Robert Pleasants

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Robert Pleasants (1723–1801) was an American educator and abolitionist. He was born in Henrico County, Virginia and became a plantation owner and operator of Robert Pleasants & Co., a consignment tobacco exporting company.[1] His father, John Pleasants, also a Quaker and member of the Curles Neck Meeting, wrote a will asking his heirs to free over 500 slaves when they reached 30 years of age. Contacts with the anti-slavery advocate Anthony Benezet and what became the Pennsylvania Abolition Society in 1774, spurred their commitment to the abolitionist movement.

However, testamentary manumission provisions were illegal in Virginia when John Pleasants died in 1771. Robert Pleasants lobbied Virginia legislators to allow manumissions, and when such became legal in 1782, freed his slaves, then hired them as paid laborers and provided for their education.[2] Robert Pleasants also initiated Pleasants v Pleasants as executor of his father's will and on behalf of the slaves that his siblings failed to free despite the will's provision. Pleasants also gave about 78 former slaves over 350 acres of land, and by 1801 founded the Gravelly Hill School, the first educational institution for free blacks in Virginia.[3][4][5][6] The Civil War Battle of Glendale was fought on the property, part of which was eventually rebuilt as the Gravel Hill Baptist Church.[7][8][9]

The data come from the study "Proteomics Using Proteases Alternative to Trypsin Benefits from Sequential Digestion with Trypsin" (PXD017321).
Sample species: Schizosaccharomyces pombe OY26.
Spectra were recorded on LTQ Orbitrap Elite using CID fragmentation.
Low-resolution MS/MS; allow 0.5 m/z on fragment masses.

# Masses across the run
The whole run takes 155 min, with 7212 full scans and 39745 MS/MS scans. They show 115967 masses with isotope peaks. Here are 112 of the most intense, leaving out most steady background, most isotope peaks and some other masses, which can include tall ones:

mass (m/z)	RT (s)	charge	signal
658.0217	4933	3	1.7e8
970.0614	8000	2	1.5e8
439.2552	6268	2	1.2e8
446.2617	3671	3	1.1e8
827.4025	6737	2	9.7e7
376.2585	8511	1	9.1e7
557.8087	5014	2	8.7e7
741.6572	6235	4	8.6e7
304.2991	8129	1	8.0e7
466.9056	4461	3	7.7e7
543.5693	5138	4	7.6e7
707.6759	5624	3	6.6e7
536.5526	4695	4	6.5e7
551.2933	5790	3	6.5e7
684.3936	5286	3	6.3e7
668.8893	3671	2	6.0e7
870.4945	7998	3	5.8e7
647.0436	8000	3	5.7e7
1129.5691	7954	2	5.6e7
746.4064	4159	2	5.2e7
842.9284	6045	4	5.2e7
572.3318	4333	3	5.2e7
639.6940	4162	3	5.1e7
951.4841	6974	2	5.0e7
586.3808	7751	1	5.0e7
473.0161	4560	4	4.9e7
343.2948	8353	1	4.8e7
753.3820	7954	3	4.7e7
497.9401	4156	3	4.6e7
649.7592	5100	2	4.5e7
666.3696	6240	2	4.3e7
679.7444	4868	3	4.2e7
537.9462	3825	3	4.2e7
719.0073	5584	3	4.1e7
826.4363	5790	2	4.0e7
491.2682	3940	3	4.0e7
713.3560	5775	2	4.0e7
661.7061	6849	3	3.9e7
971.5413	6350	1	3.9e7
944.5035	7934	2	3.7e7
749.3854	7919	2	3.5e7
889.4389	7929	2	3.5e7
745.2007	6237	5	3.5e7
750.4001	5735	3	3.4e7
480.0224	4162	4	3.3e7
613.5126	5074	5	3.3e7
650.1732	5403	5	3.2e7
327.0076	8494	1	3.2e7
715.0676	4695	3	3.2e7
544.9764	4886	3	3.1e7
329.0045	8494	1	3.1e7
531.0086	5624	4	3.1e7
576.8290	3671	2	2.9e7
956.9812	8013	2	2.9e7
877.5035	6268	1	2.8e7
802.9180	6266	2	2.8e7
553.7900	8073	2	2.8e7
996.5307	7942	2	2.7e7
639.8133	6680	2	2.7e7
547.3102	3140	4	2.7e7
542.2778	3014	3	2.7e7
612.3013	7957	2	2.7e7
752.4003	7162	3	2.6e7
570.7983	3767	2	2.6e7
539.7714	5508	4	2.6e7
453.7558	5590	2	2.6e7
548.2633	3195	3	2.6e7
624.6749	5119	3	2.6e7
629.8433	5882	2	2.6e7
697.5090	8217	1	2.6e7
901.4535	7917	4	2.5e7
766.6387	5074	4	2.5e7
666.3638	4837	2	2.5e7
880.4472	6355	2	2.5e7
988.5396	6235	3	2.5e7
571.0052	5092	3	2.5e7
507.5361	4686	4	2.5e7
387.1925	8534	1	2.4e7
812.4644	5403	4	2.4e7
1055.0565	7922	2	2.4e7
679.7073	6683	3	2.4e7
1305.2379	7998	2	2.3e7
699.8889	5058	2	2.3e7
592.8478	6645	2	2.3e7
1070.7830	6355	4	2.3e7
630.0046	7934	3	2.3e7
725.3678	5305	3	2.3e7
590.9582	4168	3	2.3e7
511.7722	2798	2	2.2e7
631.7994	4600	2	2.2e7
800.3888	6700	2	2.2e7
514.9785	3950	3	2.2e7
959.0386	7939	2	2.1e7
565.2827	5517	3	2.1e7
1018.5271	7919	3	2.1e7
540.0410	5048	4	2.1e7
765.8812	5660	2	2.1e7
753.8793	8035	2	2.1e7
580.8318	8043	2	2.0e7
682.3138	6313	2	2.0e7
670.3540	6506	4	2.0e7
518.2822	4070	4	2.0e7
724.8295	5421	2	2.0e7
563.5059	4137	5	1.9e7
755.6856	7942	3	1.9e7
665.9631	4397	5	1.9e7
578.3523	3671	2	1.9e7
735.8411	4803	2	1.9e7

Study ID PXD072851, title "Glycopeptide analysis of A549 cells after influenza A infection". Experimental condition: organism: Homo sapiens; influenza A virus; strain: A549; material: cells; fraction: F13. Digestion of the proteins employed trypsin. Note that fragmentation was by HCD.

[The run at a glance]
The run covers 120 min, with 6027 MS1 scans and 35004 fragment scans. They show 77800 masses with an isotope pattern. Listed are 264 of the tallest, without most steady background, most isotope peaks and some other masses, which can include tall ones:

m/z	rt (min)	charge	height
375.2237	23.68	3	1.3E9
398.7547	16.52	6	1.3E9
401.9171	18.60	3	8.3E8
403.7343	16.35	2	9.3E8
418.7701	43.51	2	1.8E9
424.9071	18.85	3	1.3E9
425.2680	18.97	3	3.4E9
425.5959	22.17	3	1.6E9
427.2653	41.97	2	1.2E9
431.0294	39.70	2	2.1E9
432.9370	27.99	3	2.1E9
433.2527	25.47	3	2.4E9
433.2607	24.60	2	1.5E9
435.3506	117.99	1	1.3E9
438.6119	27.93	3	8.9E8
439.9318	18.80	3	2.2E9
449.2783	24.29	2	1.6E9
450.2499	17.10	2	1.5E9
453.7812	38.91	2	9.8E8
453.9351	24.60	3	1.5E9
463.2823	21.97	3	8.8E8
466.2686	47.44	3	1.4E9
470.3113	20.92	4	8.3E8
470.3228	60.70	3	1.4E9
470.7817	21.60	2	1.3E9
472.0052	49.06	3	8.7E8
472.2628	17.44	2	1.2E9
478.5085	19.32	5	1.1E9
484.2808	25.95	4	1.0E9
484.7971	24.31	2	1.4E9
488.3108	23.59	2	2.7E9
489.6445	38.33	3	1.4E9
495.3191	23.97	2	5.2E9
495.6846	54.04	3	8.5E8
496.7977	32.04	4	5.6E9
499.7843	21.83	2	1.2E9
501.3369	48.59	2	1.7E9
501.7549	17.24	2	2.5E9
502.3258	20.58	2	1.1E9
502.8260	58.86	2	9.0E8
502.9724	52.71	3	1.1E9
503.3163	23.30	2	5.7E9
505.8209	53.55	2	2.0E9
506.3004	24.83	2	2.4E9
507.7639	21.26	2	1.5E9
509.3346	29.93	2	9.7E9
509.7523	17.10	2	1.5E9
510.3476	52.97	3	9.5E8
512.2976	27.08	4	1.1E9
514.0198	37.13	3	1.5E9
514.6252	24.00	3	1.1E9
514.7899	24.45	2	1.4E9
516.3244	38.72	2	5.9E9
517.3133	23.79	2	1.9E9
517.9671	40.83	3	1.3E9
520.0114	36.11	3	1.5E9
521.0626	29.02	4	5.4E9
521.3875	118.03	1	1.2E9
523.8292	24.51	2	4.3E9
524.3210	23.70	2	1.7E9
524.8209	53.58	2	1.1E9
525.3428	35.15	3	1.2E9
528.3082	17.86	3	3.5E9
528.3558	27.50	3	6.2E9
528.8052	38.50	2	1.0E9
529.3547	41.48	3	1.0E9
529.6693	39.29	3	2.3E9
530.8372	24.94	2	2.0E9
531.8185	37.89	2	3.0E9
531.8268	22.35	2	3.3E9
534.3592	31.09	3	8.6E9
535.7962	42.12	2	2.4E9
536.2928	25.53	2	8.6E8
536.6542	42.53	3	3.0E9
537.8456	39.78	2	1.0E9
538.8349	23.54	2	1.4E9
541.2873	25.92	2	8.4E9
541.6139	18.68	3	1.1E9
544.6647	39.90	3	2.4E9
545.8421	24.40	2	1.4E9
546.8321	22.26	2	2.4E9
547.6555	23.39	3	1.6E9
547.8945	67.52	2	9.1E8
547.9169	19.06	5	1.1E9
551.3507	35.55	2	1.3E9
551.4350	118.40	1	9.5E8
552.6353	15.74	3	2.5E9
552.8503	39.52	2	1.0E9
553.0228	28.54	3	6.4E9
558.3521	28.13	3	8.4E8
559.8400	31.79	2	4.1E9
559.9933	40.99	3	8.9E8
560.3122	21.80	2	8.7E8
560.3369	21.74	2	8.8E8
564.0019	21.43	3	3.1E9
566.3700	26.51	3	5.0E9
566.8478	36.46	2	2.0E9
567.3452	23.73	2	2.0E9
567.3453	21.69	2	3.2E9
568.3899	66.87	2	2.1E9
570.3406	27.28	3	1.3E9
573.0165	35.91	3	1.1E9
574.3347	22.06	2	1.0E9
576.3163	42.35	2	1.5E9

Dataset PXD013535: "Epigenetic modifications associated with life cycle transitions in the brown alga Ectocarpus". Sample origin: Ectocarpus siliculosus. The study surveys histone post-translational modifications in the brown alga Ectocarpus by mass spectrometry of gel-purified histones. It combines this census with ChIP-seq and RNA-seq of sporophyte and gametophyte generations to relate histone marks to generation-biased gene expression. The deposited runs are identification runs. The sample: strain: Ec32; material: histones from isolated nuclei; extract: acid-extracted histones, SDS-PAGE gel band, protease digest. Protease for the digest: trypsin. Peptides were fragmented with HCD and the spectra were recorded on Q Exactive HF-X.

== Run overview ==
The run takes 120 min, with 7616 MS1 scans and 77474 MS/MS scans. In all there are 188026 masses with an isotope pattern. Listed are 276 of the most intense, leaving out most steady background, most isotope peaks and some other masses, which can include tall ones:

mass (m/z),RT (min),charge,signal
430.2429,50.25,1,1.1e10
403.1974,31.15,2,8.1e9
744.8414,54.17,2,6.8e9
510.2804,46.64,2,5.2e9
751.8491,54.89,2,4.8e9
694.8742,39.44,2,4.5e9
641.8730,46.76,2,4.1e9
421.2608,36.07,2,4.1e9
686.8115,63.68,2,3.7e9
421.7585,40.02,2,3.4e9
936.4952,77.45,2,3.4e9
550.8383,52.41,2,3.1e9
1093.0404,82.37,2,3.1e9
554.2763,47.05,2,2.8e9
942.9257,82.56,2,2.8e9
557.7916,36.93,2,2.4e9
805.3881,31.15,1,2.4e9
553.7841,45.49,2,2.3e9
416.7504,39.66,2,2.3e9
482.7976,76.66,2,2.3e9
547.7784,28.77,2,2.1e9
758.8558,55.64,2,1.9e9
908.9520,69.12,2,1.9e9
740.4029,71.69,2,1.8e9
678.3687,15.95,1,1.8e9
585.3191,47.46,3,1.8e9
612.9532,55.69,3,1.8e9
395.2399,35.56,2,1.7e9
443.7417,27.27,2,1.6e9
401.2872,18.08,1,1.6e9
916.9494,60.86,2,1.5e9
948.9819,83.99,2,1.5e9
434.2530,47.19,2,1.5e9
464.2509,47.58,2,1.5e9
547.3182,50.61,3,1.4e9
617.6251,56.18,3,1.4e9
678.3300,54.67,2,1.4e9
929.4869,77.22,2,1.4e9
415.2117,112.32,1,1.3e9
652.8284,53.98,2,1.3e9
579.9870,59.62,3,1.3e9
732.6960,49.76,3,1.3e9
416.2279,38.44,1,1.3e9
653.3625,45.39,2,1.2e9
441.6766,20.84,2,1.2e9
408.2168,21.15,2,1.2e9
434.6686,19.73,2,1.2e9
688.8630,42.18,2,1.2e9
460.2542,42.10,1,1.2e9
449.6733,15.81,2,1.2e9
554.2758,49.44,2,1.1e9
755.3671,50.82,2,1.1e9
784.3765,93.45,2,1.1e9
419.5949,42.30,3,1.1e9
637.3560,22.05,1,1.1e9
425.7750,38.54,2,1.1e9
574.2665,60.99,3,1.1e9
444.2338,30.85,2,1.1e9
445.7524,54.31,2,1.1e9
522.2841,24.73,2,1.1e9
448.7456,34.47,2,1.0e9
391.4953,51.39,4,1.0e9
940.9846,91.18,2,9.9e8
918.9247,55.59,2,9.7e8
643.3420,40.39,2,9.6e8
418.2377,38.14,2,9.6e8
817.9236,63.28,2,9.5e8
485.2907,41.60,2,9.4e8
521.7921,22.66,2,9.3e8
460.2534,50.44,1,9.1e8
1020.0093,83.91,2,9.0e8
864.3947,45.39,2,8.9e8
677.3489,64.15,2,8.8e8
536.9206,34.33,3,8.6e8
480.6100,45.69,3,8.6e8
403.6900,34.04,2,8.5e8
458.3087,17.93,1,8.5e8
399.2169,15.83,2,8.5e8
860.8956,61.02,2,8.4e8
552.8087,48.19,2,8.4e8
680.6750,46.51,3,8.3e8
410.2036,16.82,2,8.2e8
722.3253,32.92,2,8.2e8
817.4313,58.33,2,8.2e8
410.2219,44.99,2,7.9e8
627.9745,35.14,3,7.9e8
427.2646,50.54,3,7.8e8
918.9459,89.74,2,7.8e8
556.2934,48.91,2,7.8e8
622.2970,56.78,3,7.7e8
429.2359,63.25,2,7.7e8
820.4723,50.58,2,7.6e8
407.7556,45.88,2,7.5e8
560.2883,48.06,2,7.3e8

Robert Pleasants was also one of the founders of the short-lived Virginia Abolition Society, and served as its president in 1790.[10] The society disbanded after Virginia passed a law in 1798 forbidding abolitionists from sitting on juries in freedom suit cases.

Meanwhile, Pleasants submitted numerous petitions to the Virginia state government and the U.S. Congress calling for the end of the slave trade. The most famous, from 1791, is now at the Library of Virginia. Many of Pleasants' letters to George Washington, Thomas Jefferson and Patrick Henry regarding the legality and morality of slavery still survive.[3] The Swem Library at the College of William and Mary holds many of his papers.[11] Some of the founders replied to Pleasants, affirming their own distaste for the "peculiar institution."[12][13][14]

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